One of the things I have missed most over the recent pandemic has been my days out afloat. The sense of adventure, craic and camaraderie of a charter trip with friends form a huge part of my passion for angling.

So with the easing of lockdowns and some form of normality returning to the world I was very keen to make up for lost time and get the band back together. Calls were made, messages exchanged and a trip to “Sunny Rhyl” was booked…

A day at sea is as much a social as a chance for great fish, with great craic to be had with good friends.


The story of seaside resort Rhyl in north Wales is an all too familiar one. A once elegant Victorian resort falling from grace particularly strikes home to an angler from Morecambe (an area with the same issues) such as myself. What a shame it is to see these places struggling and a shadow of their former selves. That said, I must say I really like Rhyl. The harbour is beautiful, as are the beaches and countryside surrounding it. The place has character, and to the visiting angler offers some great fishing from both the boat and shore. 

Rhyl’s fishing story has also had its share of hard knocks and decline. Commercial fishing pressures caused a huge fall in the numbers of thornback ray, turbot and spurdogs. The recent push for renewable energy has seen the horizon dominated by wind turbines. These have had an impact on the fishing, but that’s another story. Let’s just say that perhaps these solutions aren’t always as green as those pushing them may suggest and sea anglers need to make their voices heard more.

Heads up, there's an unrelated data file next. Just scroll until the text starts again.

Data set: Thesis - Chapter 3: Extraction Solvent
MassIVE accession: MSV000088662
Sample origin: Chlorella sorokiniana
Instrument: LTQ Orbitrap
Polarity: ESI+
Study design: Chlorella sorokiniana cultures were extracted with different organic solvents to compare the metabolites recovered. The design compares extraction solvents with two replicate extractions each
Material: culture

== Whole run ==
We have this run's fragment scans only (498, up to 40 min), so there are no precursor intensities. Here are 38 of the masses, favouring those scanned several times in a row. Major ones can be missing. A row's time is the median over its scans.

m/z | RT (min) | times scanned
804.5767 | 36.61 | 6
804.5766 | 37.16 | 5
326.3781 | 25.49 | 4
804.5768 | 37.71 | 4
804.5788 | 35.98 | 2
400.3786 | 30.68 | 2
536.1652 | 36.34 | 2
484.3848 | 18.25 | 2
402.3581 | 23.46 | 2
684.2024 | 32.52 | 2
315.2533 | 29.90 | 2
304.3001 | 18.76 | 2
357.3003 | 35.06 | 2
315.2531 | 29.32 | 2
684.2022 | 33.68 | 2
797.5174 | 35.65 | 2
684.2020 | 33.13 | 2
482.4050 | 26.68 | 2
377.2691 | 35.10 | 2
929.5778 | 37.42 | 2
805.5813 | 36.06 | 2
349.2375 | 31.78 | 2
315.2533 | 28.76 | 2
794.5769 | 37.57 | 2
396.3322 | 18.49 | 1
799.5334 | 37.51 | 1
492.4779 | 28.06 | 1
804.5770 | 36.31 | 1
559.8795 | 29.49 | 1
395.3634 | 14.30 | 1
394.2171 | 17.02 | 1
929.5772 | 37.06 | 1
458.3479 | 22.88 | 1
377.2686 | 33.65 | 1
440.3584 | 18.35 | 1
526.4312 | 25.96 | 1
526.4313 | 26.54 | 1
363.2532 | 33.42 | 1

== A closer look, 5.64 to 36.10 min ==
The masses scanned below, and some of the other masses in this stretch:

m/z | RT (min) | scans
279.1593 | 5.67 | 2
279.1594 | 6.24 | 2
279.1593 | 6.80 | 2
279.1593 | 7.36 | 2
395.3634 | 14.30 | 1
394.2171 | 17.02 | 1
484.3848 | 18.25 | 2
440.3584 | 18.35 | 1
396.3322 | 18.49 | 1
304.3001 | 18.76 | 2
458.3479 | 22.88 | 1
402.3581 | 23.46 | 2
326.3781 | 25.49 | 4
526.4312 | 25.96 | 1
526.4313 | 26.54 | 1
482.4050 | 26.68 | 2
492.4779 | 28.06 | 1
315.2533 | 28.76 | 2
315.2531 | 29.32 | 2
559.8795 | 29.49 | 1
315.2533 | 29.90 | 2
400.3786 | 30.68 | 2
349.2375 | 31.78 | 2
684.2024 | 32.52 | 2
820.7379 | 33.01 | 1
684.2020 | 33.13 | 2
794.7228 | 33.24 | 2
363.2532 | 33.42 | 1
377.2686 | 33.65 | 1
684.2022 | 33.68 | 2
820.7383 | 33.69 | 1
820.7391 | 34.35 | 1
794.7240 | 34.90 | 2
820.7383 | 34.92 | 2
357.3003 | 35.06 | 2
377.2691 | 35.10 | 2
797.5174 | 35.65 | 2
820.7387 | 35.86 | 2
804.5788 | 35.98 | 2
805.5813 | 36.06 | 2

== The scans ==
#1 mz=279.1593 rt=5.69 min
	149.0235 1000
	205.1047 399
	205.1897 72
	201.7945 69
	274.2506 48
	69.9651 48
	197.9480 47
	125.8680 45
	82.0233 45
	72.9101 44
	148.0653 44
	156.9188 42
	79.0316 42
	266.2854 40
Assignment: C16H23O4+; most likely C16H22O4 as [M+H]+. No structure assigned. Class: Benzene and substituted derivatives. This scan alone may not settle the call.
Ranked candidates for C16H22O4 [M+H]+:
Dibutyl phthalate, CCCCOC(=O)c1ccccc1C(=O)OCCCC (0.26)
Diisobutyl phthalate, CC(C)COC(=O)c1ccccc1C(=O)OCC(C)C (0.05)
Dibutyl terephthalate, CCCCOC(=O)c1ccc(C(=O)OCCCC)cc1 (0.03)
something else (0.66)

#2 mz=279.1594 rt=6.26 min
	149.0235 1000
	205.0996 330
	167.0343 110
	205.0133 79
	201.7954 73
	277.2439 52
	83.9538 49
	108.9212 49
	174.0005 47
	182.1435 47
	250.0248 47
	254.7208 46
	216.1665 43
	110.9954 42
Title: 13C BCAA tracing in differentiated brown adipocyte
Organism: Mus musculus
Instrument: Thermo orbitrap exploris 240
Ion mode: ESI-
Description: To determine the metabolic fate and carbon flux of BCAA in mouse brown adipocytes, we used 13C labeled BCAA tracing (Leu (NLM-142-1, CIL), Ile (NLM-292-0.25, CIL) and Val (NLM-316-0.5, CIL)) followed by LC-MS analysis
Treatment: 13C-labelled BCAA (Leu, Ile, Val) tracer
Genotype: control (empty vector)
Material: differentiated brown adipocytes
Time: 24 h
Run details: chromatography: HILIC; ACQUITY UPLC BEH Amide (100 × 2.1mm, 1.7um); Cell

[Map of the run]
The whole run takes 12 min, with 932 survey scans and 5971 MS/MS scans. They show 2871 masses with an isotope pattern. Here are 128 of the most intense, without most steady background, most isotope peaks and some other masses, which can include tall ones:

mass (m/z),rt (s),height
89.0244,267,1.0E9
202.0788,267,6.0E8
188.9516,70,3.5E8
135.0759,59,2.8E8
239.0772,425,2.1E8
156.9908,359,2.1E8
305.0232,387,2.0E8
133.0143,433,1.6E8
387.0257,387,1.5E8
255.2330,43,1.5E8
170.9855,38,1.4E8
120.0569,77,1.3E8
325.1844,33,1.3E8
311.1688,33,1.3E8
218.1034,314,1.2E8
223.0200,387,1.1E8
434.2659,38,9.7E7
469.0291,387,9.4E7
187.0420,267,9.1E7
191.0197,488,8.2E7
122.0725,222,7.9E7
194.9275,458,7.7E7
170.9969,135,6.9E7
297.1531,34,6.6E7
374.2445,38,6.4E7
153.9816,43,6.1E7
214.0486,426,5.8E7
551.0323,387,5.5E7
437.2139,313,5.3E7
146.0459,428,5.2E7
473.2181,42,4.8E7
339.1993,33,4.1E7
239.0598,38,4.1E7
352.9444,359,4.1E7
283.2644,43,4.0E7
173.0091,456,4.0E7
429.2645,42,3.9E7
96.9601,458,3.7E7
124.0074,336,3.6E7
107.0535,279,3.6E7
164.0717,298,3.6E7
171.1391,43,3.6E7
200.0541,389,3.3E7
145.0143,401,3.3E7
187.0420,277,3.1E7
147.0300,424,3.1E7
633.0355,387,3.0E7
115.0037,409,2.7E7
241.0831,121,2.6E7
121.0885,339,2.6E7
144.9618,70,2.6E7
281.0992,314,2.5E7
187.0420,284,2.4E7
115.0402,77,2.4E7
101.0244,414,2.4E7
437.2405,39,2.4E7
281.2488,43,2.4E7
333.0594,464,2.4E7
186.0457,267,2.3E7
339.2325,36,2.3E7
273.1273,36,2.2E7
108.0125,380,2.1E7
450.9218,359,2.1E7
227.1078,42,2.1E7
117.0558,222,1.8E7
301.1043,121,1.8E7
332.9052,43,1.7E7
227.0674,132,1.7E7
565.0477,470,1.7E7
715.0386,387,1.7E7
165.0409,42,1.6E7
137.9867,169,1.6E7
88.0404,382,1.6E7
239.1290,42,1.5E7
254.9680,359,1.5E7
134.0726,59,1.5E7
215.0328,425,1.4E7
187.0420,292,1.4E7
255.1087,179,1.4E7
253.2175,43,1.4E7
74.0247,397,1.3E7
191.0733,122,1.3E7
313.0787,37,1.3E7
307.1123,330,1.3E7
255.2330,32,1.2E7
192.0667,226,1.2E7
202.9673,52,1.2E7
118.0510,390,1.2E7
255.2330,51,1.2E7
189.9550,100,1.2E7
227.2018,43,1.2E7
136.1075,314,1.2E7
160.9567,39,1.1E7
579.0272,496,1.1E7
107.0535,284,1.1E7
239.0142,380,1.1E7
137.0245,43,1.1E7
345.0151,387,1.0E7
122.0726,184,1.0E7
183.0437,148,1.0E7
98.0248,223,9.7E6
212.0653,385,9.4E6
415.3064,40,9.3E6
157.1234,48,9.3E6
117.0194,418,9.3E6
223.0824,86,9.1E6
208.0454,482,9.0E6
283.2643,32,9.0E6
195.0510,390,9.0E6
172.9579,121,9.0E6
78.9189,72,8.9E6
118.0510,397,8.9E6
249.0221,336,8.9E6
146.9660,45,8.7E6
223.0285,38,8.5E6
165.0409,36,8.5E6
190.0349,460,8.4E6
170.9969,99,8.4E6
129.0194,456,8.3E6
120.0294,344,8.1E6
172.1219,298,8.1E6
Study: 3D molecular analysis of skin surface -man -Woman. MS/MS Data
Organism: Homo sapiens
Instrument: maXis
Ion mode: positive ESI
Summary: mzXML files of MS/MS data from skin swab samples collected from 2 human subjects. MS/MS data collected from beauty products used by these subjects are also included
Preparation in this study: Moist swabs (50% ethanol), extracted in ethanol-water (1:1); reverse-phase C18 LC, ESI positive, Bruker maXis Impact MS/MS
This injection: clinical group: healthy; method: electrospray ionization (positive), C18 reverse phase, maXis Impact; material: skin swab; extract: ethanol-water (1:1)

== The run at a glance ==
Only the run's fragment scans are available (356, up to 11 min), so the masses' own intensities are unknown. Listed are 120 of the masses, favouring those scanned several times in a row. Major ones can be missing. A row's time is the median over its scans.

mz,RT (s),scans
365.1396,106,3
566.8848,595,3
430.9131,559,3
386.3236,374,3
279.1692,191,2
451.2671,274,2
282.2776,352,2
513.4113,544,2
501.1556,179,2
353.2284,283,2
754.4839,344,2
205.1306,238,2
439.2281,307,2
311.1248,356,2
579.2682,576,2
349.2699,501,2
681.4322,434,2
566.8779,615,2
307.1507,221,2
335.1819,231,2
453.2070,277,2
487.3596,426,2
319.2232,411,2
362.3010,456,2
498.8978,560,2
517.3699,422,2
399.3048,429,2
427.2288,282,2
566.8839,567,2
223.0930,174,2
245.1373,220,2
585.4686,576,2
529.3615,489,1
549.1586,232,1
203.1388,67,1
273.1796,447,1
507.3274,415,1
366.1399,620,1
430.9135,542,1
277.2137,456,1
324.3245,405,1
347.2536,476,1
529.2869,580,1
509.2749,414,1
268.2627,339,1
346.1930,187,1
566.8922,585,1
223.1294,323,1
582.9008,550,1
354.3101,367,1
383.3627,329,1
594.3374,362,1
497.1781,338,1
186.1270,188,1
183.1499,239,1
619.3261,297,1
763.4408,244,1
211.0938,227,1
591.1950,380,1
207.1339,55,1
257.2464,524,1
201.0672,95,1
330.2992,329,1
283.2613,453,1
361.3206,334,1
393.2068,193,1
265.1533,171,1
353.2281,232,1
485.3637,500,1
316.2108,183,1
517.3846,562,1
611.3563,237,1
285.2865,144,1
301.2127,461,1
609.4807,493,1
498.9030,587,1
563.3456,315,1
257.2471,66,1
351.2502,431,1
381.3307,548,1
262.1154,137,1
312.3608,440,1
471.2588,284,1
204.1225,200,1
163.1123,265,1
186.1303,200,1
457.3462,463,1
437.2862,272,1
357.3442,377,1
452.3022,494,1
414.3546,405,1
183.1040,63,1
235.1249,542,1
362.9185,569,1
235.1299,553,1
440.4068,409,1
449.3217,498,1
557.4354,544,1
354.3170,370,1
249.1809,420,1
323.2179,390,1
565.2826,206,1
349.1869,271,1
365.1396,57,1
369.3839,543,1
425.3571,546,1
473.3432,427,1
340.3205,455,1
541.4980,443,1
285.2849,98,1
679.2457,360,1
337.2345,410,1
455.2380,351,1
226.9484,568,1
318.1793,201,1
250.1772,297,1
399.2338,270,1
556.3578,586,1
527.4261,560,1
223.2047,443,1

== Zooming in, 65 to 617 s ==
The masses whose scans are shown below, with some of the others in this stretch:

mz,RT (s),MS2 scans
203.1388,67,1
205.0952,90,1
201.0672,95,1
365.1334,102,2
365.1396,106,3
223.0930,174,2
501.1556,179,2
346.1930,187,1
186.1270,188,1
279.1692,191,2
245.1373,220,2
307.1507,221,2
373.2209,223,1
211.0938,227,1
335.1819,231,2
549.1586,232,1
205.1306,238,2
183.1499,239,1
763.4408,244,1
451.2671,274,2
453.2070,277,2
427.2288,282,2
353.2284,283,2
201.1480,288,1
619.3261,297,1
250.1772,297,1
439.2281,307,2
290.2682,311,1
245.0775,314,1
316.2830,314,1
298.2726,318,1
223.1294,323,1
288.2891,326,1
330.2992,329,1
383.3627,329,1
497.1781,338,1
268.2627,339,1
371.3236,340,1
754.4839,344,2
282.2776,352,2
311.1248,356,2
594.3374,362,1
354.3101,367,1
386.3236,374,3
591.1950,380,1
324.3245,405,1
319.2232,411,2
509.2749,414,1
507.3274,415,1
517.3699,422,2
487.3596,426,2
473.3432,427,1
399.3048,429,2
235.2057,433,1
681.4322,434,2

Good numbers of hounds can keep you busy out of Rhyl in the summer months

On the fishing front, at least it’s not all doom and gloom. My favoured charter skipper for this part of the world still offers some superb sport. His name is Tony Parry and he owns and operates the charter boats Jensen 2 and Suveran 2 (skippered by his son Simon) out of Rhyl from spring through to autumn each year. Tony is one of anglings great characters. A wicked sense of humour and wealth of knowledge ensures you will always have a good day afloat. He could also sell snow to an Eskimo so watch your wallets!

One of the reasons Rhyl is up there with my favourite venues is the variety of fishing available. Depending on tides and conditions there is everything from short trips inshore to longer wrecking trips available and a whole plethora of species to target. I have described it in the past as a “thinking boat anglers” venue. Drop your hook size and change tactics and suddenly you’re into species that the vast majority of anglers might not see. This also means a visiting angler should think carefully about the gear they bring with them. A day’s inshore fishing may suddenly become a bit of wrecking or lure fishing if conditions are right .Try to hedge your bets on the gear front and you can often reap the rewards.

Luke with a nice thornback ray, one of many species to be expected from Rhyl